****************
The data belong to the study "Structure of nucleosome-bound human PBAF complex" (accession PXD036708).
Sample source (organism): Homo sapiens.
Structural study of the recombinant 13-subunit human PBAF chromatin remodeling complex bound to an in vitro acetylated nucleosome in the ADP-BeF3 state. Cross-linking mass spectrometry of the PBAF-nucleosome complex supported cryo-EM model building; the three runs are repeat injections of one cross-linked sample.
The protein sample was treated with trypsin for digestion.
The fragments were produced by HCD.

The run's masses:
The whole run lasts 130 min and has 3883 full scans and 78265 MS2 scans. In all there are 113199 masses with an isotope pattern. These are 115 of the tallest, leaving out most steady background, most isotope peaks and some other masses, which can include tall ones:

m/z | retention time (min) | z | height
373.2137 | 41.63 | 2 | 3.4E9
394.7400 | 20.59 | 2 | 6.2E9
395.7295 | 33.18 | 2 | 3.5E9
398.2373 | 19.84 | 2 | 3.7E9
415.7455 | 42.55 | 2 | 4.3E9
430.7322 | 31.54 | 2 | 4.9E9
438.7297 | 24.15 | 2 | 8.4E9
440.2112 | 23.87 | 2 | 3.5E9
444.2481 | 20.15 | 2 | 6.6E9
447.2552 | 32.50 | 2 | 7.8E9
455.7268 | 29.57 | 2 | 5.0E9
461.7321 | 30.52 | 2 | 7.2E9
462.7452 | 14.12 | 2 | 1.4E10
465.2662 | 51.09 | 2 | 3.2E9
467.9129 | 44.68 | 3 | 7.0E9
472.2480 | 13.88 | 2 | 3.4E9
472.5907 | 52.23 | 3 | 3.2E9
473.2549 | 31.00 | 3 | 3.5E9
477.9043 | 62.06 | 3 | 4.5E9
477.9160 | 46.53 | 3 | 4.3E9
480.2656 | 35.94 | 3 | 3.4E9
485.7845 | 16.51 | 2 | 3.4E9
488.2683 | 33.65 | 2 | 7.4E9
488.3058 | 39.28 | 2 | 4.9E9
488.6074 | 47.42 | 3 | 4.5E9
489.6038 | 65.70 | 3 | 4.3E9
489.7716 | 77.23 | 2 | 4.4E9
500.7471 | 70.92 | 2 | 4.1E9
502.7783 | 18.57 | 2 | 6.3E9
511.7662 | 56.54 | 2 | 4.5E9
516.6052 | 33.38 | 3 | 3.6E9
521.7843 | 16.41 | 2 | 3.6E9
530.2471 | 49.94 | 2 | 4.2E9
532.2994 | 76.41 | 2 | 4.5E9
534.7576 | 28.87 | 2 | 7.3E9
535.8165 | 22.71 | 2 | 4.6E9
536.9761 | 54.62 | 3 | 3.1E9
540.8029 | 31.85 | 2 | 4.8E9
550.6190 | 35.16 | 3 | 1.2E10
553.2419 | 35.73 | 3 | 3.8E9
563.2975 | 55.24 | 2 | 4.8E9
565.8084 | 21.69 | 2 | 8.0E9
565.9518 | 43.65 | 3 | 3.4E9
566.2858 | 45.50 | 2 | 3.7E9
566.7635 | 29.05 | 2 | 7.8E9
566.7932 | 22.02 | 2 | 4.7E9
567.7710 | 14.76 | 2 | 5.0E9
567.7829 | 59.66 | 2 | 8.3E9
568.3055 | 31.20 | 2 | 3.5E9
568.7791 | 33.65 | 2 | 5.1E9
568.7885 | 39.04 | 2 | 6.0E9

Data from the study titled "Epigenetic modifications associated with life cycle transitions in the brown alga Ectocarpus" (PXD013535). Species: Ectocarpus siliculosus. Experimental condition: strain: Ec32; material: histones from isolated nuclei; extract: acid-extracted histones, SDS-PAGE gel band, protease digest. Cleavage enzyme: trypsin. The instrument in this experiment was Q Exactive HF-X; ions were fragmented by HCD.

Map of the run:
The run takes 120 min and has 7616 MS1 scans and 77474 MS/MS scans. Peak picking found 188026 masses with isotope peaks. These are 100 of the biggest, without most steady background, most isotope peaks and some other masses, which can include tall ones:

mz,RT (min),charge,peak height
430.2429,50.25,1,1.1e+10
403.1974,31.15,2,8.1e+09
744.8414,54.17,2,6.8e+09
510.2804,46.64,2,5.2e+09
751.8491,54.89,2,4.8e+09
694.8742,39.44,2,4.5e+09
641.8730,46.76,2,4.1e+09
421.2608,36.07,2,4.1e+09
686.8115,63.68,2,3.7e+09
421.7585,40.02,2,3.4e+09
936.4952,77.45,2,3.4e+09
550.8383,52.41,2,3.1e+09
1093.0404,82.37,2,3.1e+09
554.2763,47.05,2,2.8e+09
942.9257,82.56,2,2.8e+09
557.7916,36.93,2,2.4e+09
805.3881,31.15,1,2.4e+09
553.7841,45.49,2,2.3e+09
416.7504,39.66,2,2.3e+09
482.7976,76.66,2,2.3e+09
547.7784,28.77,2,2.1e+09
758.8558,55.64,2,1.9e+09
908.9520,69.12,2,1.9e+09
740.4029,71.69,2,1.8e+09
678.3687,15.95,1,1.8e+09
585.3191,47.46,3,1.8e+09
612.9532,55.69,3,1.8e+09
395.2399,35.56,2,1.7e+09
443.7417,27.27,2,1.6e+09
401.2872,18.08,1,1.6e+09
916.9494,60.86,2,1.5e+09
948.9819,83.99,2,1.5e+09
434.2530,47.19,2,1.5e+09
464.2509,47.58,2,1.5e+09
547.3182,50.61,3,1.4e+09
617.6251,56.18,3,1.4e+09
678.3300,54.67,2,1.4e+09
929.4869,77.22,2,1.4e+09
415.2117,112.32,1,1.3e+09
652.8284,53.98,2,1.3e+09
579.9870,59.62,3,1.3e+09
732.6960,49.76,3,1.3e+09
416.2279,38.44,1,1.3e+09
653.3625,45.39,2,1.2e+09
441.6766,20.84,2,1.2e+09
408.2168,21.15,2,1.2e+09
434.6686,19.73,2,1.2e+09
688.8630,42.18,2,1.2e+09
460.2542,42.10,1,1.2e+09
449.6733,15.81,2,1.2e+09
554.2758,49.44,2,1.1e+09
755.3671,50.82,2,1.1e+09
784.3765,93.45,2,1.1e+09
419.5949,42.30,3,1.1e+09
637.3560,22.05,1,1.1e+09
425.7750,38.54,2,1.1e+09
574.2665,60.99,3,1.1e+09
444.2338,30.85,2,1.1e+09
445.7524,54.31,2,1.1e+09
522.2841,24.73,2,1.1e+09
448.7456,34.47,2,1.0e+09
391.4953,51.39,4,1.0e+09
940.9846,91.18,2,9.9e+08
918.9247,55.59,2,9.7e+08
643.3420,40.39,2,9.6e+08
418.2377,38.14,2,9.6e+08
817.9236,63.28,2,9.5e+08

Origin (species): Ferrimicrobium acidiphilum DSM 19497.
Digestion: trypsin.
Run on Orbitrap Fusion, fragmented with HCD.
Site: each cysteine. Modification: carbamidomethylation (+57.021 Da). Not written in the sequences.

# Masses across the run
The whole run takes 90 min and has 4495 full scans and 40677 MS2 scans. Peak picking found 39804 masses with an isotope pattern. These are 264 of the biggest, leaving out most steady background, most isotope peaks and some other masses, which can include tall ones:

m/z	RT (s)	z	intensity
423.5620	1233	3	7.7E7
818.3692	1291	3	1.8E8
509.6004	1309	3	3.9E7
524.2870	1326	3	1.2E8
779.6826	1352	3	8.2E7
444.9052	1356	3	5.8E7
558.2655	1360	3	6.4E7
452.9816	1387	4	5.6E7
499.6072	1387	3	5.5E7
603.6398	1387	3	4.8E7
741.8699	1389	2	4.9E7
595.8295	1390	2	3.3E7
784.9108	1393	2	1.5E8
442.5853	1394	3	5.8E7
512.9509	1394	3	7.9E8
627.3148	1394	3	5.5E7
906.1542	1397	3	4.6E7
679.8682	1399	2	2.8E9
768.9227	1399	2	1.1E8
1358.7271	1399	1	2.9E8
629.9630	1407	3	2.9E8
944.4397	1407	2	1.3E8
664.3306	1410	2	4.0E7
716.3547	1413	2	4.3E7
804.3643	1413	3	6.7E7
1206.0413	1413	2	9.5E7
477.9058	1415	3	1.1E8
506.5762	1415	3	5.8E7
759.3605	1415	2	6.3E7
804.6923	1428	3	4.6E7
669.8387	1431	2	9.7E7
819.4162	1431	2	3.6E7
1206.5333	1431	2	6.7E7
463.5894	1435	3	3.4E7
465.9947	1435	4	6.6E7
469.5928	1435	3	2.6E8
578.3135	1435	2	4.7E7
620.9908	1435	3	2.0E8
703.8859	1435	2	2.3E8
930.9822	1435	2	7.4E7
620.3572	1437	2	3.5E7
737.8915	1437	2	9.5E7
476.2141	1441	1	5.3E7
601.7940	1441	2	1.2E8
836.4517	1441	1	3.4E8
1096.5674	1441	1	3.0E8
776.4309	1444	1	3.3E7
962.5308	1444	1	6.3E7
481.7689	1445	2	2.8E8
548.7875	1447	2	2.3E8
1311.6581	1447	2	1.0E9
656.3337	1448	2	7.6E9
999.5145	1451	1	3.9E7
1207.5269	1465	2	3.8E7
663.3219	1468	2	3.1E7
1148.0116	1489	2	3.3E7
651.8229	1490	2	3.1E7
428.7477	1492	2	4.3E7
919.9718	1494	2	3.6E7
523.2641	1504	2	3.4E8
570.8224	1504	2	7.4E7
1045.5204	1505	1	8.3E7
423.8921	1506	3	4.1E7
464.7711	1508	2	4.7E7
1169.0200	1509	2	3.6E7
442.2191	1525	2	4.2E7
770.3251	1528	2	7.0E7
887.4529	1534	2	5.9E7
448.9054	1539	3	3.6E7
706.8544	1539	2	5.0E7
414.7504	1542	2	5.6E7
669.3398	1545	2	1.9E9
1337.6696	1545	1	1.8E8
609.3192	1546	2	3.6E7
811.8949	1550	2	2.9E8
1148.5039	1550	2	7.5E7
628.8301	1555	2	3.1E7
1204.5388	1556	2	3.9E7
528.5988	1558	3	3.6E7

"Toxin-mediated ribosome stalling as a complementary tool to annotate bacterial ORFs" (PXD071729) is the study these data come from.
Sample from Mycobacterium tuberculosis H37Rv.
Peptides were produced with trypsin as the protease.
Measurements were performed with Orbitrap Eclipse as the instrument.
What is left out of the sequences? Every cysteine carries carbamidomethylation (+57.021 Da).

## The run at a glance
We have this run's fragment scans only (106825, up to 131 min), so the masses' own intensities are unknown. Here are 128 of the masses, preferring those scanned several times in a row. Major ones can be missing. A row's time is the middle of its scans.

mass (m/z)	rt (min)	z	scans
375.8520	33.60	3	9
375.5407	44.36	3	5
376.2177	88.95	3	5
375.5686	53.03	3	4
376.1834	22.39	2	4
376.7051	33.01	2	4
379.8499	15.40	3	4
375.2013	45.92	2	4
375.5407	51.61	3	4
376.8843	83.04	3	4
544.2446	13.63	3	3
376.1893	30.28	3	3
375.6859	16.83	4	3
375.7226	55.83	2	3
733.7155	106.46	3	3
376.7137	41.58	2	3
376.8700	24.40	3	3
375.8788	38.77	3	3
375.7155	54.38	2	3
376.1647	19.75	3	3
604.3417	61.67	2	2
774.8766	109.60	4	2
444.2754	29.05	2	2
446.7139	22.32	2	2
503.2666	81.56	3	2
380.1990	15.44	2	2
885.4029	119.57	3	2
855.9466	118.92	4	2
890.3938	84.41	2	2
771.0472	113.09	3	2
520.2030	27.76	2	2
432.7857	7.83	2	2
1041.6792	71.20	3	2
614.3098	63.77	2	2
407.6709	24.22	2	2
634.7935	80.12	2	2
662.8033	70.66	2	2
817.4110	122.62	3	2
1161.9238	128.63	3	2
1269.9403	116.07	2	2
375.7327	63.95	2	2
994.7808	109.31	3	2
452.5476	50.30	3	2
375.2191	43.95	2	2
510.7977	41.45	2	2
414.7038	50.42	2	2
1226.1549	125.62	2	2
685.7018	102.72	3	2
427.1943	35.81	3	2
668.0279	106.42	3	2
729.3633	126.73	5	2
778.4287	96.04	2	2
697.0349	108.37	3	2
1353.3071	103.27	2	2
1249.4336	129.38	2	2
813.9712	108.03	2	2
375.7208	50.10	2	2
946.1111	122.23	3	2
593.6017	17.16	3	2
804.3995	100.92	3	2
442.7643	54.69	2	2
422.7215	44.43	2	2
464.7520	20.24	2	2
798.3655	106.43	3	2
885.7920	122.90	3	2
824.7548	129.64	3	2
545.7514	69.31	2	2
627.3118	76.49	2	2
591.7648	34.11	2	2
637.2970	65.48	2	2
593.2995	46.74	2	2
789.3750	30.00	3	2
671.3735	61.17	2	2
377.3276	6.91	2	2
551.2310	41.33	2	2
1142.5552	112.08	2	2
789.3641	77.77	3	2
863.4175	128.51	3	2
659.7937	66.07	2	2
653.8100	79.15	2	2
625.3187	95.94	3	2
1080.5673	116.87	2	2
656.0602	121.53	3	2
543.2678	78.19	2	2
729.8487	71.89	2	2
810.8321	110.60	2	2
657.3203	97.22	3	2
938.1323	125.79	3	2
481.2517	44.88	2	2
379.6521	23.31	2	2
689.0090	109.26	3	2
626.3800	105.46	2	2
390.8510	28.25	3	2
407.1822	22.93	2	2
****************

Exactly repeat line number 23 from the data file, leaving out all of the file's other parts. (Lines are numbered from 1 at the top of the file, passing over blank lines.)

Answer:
467.9129 | 44.68 | 3 | 7.0E9